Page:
Onions and garlic are shown planted at Next 7 Organic Farm across from their historic homestead (photo courtesy of Justice Hudson).
Many of the historic barns at Next 7 Organic Farm are still used after standing for over a hundred years (photo courtesy of Justice Hudson).
In 2020 the family welcomed their second child to the farm right as the COVID-19 pandemic took hold. Not wanting to expose her young family to the virus, Holly stopped selling at farmers markets and began exclusively selling at the Public Market in downtown Wheeling. “Grow Ohio Valley kept us afloat,” Holly said, saying without the organization they would likely be seeking off-farm jobs. Next 7 Organic Farm was also able to expand into the restaurant scene in Wheeling, a community the Wiegmann’s say are key supporters of their work.
Subscribe to Weelunk
There are challenges to growing in the Ohio Valley, including pest management and access to capital. “A lot on the farm is a penny in, a penny out,” Isaac said. Ultimately, though, they appreciate the pace of life on their farm. “It’s about the cultivation of sustenance and human intention on the landscape,” Isaac said. “The field is your canvas–it’s a piece of art,” Holly added. As for their kids, they sometimes question why they have to work, to which Holly responds, “We’re feeding the hungry people.” Holly says it’s something they can feel good about.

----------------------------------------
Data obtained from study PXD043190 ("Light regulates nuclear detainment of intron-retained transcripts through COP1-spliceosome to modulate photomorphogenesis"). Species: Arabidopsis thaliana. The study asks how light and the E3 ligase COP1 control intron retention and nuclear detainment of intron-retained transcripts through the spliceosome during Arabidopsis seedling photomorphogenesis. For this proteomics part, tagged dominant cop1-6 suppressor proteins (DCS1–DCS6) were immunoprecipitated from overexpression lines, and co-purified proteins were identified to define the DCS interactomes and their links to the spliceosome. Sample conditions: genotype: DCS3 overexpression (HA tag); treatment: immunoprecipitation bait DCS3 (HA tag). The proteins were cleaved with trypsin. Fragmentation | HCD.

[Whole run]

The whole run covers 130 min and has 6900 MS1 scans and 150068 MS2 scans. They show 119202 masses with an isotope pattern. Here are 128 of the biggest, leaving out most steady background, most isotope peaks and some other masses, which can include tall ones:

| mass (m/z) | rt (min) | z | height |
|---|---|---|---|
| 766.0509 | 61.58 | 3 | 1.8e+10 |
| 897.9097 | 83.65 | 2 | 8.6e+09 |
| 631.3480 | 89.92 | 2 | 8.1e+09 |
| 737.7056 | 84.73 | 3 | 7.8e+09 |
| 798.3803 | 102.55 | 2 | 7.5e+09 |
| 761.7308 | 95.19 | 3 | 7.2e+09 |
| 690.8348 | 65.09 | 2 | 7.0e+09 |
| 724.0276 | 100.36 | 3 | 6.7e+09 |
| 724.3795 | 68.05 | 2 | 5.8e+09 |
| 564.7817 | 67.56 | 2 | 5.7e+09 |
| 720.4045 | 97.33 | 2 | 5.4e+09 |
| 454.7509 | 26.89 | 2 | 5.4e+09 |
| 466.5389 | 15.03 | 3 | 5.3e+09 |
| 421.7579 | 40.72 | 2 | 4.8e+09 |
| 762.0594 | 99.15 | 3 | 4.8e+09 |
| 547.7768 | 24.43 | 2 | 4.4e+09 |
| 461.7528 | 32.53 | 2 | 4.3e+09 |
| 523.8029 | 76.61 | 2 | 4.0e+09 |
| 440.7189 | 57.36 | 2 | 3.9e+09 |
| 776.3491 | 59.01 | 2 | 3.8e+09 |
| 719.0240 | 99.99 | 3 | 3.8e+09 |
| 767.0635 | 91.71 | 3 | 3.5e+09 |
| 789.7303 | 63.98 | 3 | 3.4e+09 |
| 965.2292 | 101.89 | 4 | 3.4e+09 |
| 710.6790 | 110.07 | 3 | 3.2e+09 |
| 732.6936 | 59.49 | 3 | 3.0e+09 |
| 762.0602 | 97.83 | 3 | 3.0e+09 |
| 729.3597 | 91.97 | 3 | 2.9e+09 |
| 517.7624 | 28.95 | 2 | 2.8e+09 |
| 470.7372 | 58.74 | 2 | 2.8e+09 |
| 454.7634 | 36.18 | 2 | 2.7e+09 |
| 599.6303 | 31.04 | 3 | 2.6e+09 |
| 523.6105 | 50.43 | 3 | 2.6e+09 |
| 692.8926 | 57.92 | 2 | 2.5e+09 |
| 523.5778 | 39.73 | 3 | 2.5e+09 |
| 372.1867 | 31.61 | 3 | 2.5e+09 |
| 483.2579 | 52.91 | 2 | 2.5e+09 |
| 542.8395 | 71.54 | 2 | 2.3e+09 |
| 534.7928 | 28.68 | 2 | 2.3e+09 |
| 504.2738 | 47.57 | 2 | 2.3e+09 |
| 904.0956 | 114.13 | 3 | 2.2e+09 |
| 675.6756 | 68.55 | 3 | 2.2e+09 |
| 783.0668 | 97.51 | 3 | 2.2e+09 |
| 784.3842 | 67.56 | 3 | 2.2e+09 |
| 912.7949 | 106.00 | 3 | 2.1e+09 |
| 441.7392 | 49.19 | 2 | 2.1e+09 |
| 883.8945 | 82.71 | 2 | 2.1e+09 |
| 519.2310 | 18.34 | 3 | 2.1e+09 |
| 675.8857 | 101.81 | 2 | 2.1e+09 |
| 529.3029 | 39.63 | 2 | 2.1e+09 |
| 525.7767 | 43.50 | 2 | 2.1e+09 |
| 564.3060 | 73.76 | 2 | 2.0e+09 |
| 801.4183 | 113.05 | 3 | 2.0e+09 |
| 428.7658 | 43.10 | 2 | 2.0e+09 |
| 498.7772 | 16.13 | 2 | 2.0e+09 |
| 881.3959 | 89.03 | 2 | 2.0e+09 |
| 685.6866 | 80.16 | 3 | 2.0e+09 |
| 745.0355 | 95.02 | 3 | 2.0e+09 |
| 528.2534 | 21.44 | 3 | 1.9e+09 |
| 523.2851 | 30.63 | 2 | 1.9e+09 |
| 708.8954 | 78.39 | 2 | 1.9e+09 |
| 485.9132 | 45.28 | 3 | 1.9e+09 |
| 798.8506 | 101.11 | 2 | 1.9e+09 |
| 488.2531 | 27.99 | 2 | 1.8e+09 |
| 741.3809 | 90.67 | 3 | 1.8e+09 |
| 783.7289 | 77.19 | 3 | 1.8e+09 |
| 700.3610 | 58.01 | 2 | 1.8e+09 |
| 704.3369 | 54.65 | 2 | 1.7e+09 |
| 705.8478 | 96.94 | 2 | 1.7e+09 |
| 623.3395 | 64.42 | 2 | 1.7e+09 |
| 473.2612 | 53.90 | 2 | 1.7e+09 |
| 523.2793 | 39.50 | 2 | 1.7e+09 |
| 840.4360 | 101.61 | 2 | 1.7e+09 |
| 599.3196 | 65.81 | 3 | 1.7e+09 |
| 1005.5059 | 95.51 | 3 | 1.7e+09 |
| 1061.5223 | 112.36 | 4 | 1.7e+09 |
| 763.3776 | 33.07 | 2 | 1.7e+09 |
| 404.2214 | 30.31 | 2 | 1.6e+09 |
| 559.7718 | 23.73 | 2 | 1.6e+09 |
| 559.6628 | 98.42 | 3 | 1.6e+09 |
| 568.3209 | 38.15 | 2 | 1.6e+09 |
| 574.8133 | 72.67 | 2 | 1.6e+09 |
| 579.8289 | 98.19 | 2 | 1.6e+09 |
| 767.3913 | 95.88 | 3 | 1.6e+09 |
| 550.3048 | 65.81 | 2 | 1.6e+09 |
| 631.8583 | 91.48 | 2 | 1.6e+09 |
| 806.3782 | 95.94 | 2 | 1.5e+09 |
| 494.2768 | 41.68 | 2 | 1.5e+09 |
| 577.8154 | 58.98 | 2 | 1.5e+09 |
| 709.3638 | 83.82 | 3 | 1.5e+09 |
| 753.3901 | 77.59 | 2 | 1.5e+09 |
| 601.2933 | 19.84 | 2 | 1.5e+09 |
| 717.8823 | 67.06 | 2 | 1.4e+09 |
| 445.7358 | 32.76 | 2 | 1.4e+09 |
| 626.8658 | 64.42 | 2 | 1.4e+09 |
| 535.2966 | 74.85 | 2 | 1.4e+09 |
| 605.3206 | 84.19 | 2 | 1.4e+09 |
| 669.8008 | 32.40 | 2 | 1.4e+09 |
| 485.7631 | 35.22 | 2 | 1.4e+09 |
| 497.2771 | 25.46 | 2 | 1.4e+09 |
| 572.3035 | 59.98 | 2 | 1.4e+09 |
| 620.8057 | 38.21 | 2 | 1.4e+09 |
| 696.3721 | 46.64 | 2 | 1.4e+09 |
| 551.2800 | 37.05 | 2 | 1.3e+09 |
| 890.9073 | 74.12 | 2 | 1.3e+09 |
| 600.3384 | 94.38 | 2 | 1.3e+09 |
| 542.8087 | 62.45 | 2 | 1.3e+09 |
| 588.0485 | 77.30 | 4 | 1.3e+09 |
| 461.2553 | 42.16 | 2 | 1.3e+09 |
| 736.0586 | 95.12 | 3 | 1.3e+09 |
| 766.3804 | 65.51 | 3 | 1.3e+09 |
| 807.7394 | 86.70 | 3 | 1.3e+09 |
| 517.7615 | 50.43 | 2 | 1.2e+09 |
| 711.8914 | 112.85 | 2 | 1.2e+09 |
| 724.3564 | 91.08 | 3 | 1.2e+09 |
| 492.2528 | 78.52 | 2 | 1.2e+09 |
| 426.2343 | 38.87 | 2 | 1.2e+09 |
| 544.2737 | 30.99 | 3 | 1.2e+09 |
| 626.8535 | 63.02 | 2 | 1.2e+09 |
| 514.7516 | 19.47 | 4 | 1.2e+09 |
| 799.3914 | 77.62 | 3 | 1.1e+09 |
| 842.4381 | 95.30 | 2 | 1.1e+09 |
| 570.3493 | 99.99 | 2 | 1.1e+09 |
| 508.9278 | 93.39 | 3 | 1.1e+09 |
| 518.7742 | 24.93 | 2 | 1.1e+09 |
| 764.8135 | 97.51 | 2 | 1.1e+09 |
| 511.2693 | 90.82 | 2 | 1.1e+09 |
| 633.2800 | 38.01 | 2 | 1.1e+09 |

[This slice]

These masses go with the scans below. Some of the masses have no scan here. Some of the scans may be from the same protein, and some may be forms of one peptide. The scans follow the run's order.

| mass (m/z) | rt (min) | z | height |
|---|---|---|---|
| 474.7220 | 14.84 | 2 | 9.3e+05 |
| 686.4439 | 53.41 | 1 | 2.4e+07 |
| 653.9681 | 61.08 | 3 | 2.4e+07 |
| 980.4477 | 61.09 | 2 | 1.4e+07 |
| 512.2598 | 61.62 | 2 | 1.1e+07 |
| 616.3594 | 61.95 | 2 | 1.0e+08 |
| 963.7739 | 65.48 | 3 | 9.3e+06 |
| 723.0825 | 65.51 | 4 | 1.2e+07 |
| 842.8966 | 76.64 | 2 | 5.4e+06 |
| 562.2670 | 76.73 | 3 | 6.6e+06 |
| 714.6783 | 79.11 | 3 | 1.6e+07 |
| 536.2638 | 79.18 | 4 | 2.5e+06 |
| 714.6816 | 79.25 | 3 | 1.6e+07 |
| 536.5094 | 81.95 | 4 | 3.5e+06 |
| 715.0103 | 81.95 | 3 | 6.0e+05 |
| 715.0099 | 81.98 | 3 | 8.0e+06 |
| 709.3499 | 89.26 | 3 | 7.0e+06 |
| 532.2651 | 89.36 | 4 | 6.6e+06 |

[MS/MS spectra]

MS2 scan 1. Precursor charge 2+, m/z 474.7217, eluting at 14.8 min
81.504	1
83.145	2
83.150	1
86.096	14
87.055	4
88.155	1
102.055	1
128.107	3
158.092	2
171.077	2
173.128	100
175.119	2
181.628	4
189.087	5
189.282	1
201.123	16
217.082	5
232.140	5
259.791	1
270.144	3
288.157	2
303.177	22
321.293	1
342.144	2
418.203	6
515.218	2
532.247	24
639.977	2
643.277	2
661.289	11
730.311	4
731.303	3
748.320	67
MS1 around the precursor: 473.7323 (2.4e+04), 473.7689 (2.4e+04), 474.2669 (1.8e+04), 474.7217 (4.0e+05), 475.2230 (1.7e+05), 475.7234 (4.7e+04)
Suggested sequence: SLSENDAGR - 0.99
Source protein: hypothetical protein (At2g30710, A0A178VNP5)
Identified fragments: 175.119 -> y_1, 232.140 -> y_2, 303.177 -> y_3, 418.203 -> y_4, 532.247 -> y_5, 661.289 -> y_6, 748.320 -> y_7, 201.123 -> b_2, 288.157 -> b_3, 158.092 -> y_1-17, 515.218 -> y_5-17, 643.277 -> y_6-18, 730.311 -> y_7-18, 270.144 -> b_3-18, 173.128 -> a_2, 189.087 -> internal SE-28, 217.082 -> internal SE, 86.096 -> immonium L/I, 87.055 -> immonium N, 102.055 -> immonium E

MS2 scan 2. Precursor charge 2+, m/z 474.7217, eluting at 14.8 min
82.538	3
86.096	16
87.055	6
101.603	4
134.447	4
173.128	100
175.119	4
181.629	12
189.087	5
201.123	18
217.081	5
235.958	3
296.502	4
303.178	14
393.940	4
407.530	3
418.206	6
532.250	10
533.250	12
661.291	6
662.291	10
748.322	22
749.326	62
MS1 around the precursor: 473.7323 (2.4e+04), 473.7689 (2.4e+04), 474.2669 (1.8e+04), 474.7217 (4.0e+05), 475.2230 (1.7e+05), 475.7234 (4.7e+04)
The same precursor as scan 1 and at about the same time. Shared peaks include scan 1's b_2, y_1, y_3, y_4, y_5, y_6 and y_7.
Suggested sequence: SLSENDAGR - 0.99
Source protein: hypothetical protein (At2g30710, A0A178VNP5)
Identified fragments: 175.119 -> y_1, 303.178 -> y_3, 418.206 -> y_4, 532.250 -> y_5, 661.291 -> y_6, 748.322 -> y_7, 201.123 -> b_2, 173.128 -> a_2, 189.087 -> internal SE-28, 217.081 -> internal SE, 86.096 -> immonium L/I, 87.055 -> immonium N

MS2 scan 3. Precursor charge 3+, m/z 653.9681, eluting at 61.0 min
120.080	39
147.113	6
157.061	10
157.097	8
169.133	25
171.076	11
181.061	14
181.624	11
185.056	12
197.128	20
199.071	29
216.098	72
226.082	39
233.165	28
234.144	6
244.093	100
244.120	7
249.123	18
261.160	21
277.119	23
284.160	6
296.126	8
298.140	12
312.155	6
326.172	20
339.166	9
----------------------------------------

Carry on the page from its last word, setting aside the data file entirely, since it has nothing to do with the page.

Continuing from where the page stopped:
Speaking about the CSA program, Holly said Stec has been amazing. “Her heart is in supporting local farmers. She’s a magic woman.” Thanks to the partnership between Grow Ohio Valley and Next 7 Organic Farm, CSA recipients can expect kohlrabi, green onions, garlic scapes, green beans, okra, chard, potatoes, beets, herbs, and flowers in their shares. The Weignmann’s are also excited to start selling at markets again like the Wheeling Farmers Market.